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How Much Will Health Coverage Cost? Future Health Spending Scenarios in Brazil, Chile, and Mexico

November 17, 2014 Comments off

How Much Will Health Coverage Cost? Future Health Spending Scenarios in Brazil, Chile, and Mexico
Source: Center for Global Development

As Latin American countries seek to expand the coverage and benefits provided by their health systems under a global drive for universal health coverage (UHC), decisions taken today – whether by government or individuals – will have an impact tomorrow on public spending requirements. To understand the implications of these decisions and define needed policy reforms, this paper calculates long-term projections for public spending on health in three countries, analyzing different scenarios related to population, risk factors, labor market participation, and technological growth. In addition, the paper simulates the effects of different policy options and their potential knock-on effects on health expenditure.

Without reforms aimed at expanding policies and programs to prevent disease and enhancing the efficiency of health systems, we find that health spending will likely grow considerably in the not-distant future. These projected increases in health spending may not be a critical situation if revenues and productivity of other areas of the economy maintain their historical trends. However, if revenues do not continue to grow, keeping the share of GDP spent on health constant despite growing demand will certainly affect the quality of and access to health services.

Long-term fiscal projections are an essential component of planning for sustainable expansions of health coverage in Latin America.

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New Comparative Law Report — Approval of Medical Devices

November 14, 2014 Comments off

Approval of Medical Devices (PDF)
Source: Law Library of Congress

This report describes the approval process for medical devices in the European Union and fifteen countries, and also indicates whether or not an expedited approval procedure is available. Many of the countries reference EU law, including France, Germany, the Netherlands, and Switzerland. Israel more readily approves devices with a CE mark (indicating approval in the EU) or an indication that they are approved by the US Food and Drug Administration (FDA). In many nations, particularly those influenced by the EU, part of the review process is conducted not by the government but by private, independent organizations called “notified bodies.” These organizations are designated by EU Member States.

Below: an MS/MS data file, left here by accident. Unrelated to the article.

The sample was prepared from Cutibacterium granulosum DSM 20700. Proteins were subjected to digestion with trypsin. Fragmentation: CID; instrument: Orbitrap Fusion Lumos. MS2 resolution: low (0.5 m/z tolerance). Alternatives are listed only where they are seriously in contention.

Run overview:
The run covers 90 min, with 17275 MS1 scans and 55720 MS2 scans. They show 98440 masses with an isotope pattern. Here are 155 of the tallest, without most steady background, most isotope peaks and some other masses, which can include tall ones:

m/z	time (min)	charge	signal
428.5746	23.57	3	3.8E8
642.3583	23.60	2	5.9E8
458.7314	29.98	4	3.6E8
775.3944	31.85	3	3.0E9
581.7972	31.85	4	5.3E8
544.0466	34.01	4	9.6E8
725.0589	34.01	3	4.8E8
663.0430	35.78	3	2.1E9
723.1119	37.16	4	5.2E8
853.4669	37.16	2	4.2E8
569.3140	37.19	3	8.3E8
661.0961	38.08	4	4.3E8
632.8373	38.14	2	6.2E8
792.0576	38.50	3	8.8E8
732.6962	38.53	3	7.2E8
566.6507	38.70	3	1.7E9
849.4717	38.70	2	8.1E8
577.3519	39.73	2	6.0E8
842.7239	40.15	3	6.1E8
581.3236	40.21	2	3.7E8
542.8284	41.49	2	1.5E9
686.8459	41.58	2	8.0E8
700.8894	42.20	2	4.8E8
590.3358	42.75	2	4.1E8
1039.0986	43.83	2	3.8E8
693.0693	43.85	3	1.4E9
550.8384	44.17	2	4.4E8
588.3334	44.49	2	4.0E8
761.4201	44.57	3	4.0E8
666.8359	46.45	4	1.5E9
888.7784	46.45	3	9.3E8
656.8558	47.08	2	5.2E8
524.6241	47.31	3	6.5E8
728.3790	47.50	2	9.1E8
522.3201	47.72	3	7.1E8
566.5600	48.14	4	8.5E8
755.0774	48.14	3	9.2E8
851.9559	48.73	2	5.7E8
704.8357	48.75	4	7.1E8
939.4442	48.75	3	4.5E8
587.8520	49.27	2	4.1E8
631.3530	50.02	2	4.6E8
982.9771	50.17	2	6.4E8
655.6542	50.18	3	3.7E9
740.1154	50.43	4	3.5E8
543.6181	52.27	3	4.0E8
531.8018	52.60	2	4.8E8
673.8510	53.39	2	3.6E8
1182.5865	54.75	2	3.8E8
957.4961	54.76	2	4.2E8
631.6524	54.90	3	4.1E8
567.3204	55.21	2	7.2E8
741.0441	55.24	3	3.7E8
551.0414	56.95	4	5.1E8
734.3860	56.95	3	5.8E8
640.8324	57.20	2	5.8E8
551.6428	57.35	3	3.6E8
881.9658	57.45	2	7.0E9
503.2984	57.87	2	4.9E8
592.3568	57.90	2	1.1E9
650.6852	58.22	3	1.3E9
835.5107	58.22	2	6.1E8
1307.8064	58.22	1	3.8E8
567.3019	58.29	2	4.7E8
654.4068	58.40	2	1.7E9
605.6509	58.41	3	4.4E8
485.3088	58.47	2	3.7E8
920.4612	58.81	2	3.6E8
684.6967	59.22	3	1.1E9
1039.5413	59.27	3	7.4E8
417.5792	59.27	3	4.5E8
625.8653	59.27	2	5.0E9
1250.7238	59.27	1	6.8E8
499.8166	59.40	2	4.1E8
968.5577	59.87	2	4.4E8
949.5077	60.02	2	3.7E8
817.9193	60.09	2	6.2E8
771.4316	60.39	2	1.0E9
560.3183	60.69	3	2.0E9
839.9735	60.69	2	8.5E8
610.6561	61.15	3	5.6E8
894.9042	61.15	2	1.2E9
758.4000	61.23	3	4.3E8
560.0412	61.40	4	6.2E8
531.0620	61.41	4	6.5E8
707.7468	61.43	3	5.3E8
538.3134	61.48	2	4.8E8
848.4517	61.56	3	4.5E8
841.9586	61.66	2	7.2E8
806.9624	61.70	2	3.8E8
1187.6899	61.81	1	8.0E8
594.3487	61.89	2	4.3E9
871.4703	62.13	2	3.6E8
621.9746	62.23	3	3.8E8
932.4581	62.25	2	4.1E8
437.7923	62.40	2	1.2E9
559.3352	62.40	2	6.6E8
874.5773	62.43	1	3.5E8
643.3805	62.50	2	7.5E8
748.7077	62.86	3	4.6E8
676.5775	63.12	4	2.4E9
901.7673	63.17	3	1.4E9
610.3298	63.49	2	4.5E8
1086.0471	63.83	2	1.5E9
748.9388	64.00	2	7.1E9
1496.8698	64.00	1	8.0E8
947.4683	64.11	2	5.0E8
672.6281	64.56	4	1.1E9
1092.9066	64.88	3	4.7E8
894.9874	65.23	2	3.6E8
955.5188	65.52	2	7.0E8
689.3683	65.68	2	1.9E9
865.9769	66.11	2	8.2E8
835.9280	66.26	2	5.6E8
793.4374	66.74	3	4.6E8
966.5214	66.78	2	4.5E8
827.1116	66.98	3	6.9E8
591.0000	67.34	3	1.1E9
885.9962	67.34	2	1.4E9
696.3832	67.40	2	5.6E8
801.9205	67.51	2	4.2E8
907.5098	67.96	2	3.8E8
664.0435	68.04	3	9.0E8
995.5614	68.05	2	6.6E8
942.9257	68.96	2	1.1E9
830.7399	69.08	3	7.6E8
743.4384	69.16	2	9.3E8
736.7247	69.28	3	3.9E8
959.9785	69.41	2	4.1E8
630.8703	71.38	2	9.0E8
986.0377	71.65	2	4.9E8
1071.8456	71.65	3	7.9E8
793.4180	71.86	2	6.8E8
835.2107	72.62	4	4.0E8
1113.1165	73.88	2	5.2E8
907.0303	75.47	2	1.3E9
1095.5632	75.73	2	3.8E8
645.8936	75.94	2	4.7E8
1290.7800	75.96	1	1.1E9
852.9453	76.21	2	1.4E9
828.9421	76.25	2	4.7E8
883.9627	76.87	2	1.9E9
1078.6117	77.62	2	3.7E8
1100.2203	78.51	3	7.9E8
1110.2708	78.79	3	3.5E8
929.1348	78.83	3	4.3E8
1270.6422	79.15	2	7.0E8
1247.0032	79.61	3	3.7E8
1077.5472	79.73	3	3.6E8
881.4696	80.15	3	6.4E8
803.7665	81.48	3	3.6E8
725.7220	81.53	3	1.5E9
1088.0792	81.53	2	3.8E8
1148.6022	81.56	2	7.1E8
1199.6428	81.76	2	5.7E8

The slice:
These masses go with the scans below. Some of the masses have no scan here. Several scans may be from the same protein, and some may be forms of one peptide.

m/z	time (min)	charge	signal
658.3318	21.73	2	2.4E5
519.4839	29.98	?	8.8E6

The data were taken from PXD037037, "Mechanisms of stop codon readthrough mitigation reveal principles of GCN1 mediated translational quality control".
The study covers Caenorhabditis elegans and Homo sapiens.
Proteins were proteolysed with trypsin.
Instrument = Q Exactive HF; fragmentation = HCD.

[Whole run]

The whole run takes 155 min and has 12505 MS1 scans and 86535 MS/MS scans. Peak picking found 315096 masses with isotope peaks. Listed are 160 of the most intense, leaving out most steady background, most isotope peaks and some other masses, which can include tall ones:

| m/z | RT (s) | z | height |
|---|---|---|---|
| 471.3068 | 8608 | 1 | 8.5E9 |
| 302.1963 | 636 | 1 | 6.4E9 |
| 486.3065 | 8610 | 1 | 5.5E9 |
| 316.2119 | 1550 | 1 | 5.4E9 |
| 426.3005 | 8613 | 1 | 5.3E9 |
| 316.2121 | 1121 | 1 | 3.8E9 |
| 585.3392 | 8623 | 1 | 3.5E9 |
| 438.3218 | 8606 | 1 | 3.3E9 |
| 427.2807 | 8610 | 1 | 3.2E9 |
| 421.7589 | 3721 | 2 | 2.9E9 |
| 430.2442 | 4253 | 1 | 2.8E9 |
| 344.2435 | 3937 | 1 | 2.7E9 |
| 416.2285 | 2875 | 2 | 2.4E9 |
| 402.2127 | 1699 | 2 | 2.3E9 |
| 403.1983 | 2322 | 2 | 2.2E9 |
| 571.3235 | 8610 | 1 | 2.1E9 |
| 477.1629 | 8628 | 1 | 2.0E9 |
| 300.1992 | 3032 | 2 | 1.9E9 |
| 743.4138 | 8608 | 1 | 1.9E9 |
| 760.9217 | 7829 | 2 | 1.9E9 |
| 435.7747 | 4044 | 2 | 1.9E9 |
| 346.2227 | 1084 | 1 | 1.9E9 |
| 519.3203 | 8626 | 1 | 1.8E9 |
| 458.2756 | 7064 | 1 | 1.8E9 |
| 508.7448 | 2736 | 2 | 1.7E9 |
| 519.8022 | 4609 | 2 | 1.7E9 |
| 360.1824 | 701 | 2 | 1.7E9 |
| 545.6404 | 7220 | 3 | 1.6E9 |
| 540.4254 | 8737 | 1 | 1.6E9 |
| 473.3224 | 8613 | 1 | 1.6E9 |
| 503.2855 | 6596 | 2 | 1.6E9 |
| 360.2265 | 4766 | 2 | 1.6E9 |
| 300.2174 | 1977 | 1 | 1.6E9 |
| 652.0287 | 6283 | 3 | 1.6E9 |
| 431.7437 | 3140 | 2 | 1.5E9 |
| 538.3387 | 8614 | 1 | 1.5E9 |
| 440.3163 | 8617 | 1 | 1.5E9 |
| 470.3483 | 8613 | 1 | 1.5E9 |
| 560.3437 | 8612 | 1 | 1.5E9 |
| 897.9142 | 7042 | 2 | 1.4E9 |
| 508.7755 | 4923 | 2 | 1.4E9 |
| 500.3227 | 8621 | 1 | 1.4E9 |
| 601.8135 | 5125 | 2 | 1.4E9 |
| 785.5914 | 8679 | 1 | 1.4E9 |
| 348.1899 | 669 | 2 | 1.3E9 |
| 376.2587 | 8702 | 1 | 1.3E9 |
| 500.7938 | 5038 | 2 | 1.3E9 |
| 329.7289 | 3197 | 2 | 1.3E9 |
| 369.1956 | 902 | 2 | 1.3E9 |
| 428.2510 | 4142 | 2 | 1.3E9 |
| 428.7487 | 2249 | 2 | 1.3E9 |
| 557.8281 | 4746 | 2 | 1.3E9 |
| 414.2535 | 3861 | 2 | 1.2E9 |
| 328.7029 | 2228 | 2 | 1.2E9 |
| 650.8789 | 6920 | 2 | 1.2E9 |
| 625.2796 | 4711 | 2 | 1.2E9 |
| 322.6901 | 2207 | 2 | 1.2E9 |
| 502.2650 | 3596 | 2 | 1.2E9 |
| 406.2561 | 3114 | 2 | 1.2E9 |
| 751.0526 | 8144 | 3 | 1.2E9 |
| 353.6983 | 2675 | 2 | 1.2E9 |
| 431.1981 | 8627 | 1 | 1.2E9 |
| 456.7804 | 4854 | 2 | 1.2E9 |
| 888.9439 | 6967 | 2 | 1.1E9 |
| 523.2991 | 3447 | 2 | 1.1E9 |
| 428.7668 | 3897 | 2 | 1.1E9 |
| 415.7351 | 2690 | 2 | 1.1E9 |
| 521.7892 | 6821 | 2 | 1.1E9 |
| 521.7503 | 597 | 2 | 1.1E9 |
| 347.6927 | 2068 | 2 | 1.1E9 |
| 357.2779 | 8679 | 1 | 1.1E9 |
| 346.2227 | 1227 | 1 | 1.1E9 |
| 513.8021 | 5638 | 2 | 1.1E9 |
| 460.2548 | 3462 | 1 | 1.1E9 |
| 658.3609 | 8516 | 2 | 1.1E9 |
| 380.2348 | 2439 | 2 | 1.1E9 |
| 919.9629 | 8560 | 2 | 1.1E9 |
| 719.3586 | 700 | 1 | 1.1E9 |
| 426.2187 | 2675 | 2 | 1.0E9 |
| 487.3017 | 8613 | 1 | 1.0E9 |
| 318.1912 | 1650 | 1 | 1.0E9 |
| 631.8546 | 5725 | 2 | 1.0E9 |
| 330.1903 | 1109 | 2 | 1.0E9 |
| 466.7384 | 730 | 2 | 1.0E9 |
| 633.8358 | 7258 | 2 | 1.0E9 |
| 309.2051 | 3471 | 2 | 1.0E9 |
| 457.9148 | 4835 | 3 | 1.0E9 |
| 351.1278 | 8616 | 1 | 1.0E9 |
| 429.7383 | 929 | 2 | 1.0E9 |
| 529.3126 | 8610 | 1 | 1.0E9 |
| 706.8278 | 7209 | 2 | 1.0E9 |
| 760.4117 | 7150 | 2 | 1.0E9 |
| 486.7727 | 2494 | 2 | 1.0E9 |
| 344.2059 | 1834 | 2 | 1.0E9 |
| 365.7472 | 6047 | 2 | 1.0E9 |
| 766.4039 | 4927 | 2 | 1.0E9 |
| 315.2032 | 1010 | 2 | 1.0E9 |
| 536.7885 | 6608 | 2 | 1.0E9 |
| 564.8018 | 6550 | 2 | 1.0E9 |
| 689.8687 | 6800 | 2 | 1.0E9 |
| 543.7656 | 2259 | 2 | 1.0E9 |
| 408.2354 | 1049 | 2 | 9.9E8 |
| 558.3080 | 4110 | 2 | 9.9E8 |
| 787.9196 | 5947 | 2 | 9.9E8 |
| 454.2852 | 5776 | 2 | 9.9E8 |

In most of the countries in the survey, medical devices are categorized based on the risks associated with their use, and the approval process varies by category. For example, in the United Kingdom, manufacturers of low-risk devices may register with the government agency and simply declare that the devices meet the requirements to be approved. Devices classed as higher risk must undergo more detailed review, by a notified body.

On the question of an expedited approval process, Australia, Canada, China, Japan, Spain, and Switzerland permit some sort of rapid review in particular cases, often when a device is required for an individual patient and no substitute is available. Mexico has provided for more rapid approval of devices if they have already been approved in either Canada or the United States. No such procedure exists at present in Brazil, France, Israel, the Russian Federation, or the United Kingdom. The Russian Federation did have a rapid approval system in place prior to August 2014. Germany provides for temporary approval of devices in limited circumstances. South Africa is now considering draft legislation that would include expedited procedures in specified situations.

Economic and competiveness gains from the adoption of best practices in intermodal maritime and road transport in the Americas

November 5, 2014 Comments off

Economic and competiveness gains from the adoption of best practices in intermodal maritime and road transport in the Americas
Source: Oxford Economics

Broad-based preliminary estimates suggest implementation of TIR could boost exports in Argentina, Brazil, and Mexico by $1-$5 billion per annum, depending on the country, for a total of $9 billion per annum for all three countries. This report, produced by Oxford Economics, explores the maritime and road transport systems in international transport, focusing on trade facilitation and the potential for improvements in trade systems in Argentina, Brazil, and Mexico with implementation of the TIR system, as well as potential challenges.